It was “just another game” for Jofra Archer. And for the player himself, this was undoubtedly true. For a modern cricketer who takes part in T20 leagues around the world, playing against former teammates and friends is nothing new. He was going to play cricket, something he is unbelievably good at. This was firmly in his comfort zone.
For everyone else though, this game was more significant. Here was Barbadian born Archer, a former member of the West Indies Under-19s set up, playing for England against the region of his birth. The rights and wrongs of Archer playing for England, and there are far more rights than there are wrongs about this situation, have been discussed at length. Archer, a British passport holder, had a decision to make and he made it. In truth, the only person who can decide if it was the correct call is Archer himself.
Archer isn’t the first player to make a move to play cricket for a country other than the one of his birth. In this World Cup, there is Colin Munro (South Africa), Colin de Grandhomme (Zimbabwe) and Ish Sodhi (India) in the New Zealand squad. There is Imran Tahir (Pakistan) in the South African squad. There is Usman Khawaja (Pakistan) in the Australian squad.
People move countries; cricketers are people. Quite why it is the English team who are singled out as the talent poachers-in-chief isn’t clear. They are far from the only cricketing nation who have had players from elsewhere in their ranks. People will say when England do this is “different”, but their reasons for this are fluid.
Once you have decided that in the 21st century people move from place to place, the only story is that Archer is playing for his adoptive country against a team he could well have been representing if things had worked out differently. It is a compelling tale, no doubt. But there is little morality at the heart of this.
Snubbed by the West Indies Under-19s, Archer made his way to England and hasn’t looked back. First with Sussex, then with Hobart Hurricanes, then with the Rajasthan Royals, every challenge Archer has been given has been smashed out the park. So, when he became eligible for England when they moved their draconian qualification criterion to match those of the ICC, it was clear he would play for them. Looking back now, it seems mad that there was ever a single second of debate about whether he should be in this side.
What Archer brings you is pace, something that is thrilling for fans and unsettling for even the very best batsmen in the world. There is something almost ethereal about a truly fast bowler running in, like the batsman who is about to face him is watching this all unfold from somewhere other than from inside their own head. For the fans watching in the ground or on TV, the feeling is that something will happen with every ball. It might be the ball being smashed to the boundary, it might be the ball smashing into the stumps or even the batsman. What is certain is it will be exciting.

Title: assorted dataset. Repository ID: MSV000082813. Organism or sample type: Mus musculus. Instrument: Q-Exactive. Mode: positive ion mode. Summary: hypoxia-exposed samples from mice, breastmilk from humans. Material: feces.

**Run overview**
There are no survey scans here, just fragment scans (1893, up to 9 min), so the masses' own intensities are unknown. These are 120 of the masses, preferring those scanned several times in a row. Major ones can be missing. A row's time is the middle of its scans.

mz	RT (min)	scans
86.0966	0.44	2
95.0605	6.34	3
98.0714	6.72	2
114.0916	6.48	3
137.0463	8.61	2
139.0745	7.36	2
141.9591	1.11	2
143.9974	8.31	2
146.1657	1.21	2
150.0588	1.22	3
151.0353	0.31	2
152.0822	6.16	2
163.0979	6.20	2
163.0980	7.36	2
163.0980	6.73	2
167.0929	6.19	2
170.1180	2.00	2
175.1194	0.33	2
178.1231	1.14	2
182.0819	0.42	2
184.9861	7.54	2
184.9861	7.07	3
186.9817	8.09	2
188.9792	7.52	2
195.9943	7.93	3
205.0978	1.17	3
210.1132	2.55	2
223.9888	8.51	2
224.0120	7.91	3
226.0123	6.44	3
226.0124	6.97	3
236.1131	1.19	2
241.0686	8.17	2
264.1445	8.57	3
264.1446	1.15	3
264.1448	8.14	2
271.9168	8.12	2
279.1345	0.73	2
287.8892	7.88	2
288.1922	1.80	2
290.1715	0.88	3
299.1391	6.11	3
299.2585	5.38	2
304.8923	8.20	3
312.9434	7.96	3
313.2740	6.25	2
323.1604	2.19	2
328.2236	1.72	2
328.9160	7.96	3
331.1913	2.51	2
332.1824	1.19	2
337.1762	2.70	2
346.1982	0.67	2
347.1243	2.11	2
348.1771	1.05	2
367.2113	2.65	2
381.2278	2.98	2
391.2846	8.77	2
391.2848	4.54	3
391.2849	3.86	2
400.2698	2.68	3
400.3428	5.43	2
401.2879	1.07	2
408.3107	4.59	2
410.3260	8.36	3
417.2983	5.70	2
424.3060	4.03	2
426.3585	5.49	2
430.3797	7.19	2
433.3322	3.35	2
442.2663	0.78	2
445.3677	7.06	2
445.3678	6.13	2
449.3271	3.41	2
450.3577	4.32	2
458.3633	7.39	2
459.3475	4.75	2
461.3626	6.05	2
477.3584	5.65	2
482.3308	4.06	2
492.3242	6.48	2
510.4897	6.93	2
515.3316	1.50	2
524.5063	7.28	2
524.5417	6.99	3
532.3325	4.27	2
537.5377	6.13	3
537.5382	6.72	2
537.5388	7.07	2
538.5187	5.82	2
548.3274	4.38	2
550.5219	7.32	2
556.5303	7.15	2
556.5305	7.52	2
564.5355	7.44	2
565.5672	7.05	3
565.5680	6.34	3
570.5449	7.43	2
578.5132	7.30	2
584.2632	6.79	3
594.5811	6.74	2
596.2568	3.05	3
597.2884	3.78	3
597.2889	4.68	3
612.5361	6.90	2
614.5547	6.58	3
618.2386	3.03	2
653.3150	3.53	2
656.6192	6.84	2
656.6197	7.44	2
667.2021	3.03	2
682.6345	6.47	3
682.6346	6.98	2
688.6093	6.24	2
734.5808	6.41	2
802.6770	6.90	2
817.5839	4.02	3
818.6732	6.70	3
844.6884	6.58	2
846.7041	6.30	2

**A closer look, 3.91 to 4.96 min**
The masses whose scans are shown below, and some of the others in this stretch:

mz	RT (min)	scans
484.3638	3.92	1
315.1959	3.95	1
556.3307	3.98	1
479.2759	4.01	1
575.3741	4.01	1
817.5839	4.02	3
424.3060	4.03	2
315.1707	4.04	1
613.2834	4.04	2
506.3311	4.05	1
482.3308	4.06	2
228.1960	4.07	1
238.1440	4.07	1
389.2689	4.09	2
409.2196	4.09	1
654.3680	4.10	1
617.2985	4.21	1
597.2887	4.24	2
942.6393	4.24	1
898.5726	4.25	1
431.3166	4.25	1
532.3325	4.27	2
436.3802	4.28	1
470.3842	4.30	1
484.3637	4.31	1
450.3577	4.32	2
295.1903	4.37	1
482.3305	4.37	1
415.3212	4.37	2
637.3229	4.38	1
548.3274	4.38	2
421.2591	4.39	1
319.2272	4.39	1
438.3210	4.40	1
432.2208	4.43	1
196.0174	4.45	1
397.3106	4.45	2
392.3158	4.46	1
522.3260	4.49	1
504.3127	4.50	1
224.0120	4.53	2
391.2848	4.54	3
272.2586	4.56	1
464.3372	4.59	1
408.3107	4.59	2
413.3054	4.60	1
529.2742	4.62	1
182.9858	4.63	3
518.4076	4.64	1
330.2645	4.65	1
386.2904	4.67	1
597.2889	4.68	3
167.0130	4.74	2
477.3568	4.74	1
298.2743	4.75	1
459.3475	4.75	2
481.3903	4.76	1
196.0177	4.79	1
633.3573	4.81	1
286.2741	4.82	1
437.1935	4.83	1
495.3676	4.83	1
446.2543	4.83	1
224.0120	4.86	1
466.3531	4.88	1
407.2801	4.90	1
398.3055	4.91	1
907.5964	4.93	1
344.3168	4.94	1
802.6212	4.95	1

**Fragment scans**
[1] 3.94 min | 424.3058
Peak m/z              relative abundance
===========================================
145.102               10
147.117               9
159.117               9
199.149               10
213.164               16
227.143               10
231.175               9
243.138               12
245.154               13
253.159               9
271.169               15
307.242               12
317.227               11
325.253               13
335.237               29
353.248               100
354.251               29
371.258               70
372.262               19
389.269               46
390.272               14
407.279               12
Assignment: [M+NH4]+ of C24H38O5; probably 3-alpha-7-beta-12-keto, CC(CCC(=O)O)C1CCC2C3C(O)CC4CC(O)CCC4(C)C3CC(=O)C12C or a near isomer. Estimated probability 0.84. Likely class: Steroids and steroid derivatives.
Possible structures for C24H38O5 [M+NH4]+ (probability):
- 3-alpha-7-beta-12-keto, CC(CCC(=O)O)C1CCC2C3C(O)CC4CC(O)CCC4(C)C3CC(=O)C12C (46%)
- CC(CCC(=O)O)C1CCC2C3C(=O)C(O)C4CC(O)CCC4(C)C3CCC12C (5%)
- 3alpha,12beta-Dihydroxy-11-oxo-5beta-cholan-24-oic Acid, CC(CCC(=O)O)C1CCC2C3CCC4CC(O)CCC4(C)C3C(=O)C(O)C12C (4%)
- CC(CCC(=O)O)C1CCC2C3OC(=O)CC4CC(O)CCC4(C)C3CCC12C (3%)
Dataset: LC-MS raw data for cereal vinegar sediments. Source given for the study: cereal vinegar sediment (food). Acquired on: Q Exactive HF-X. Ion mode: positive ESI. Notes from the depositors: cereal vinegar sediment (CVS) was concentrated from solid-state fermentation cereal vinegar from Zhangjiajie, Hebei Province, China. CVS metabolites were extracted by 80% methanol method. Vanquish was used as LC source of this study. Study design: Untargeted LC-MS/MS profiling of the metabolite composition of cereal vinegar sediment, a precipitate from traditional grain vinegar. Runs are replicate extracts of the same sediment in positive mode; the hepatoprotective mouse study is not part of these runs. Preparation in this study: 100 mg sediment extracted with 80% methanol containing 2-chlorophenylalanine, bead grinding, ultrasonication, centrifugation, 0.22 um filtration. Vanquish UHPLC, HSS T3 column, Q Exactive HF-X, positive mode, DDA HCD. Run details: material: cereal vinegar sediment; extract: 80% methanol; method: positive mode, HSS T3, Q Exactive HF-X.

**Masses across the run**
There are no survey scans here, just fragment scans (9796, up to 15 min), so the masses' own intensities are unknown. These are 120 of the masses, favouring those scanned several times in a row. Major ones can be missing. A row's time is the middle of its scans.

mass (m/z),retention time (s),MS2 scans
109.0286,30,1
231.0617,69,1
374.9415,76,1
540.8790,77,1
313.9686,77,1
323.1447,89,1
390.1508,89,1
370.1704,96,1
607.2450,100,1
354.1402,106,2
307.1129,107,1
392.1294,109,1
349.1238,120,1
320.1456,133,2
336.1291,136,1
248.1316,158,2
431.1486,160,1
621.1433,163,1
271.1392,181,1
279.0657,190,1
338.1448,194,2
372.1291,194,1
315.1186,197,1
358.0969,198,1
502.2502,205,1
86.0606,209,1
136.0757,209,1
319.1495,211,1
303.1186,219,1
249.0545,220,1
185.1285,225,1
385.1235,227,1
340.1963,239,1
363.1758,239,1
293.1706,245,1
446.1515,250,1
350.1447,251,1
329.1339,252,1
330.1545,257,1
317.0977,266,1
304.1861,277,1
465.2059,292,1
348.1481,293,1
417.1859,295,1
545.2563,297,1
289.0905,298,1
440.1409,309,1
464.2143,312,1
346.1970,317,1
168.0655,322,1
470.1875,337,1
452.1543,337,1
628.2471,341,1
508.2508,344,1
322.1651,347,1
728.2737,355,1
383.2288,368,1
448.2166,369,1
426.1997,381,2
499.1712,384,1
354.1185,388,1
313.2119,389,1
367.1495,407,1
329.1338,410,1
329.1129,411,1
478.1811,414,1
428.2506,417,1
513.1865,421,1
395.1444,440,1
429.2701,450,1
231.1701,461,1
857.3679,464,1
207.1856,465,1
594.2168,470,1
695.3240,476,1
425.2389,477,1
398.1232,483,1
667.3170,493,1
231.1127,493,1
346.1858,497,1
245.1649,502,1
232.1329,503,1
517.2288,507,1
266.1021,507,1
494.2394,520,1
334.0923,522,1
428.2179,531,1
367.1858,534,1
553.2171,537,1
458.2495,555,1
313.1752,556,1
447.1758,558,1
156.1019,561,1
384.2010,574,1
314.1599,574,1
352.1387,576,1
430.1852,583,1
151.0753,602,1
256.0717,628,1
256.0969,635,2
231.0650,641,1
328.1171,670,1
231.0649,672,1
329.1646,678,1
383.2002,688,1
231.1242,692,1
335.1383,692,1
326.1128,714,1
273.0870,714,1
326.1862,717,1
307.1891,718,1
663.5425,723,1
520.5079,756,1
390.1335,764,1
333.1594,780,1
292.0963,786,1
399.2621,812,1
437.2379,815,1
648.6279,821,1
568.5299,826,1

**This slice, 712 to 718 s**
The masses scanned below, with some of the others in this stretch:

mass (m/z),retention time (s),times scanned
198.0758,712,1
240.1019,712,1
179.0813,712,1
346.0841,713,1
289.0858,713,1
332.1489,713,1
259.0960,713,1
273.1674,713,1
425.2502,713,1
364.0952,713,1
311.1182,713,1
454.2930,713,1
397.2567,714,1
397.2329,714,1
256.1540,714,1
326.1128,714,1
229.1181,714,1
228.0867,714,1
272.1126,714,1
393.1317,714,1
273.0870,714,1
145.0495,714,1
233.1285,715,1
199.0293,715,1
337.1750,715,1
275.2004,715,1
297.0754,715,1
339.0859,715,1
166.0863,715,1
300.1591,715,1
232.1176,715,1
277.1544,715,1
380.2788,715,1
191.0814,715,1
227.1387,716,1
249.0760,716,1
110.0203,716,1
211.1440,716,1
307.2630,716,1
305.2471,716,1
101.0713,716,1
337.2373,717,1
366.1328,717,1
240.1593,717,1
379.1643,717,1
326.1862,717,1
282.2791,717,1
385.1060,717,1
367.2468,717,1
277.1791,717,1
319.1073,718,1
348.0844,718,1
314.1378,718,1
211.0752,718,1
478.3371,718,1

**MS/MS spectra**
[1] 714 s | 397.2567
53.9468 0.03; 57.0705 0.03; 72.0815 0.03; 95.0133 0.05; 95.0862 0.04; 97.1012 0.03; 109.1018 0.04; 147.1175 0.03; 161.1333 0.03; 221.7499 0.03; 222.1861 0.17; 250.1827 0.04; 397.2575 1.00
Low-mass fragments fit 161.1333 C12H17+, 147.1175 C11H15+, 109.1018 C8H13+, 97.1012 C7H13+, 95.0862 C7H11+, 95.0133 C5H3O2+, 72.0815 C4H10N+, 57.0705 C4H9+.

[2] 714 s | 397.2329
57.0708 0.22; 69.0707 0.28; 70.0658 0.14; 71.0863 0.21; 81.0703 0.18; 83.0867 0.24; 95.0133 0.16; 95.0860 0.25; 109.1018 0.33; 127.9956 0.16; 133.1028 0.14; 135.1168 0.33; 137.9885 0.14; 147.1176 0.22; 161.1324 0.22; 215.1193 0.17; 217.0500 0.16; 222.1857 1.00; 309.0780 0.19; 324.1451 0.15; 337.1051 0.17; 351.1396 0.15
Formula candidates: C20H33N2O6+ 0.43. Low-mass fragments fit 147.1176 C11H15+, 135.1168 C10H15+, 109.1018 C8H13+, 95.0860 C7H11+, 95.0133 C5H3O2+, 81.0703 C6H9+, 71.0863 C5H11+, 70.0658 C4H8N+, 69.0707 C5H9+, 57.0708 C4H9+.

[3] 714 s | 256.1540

There has been an argument that when the England bowling attack had Liam Plunkett, Chris Woakes, and Tom Curran as their seamers that it was all a bit too much of the same. Right arm over, mid to late 80s mph. There is something very different about the languid run-up and effortless pace of Archer.
He took three wickets in the match against the West Indies, the third time he has three wickets in an innings at this World Cup. His economy rate is less than five runs an over. His average is 18.33. Those are the cold hard facts, but they do very little to tell the story of the impact Archer has had on this World Cup so far.
It is very telling that the one day where he struggled, when he finished with 0/79 against Pakistan, was the time that England were beaten. When he has turned up and performed, the opposition have not got anywhere close to England. With both Archer and Mark Wood fit and firing, it makes this England team a very different prospect. We have known for a long time that their powerful batting can take teams apart. If they can do that with the ball, then it really does make them the most dominant team in white ball cricket in the world.
While Archer may have been the story, the hero for England was Joe Root. Jason Roy and Eoin Morgan both limped off the field. Root was promoted to open having taken two vital wickets when England bowled West Indies out for 212. He finished on 100 not out from 94 balls in an innings that had no alarms and no surprises. It was all very clinical.
England move on to their next game against Afghanistan before taking on Sri Lanka. They should win both of those and be on 10 points with a very good net run rate. A slip up against either of those teams means they will need to do well in their very tricky run in which sees them have Australia, India and New Zealand in their last three matches. England will be hoping they have a fully fit squad sooner rather than later.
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Afghanistan became part of the ICC 16 years ago, produced some fine wins in limited-overs cricket, and won two of the four Test matches they have played so far.
The Indian cricket team, led by Mahendra Singh Dhoni, won the inaugural edition of the ICC T20 World Cup on this day 13 years back.
England head coach Chris Silverwood has no doubt that competing in a world class event like IPL will help his players prepare well for the T20 World Cup but is worried about players burning themselves out.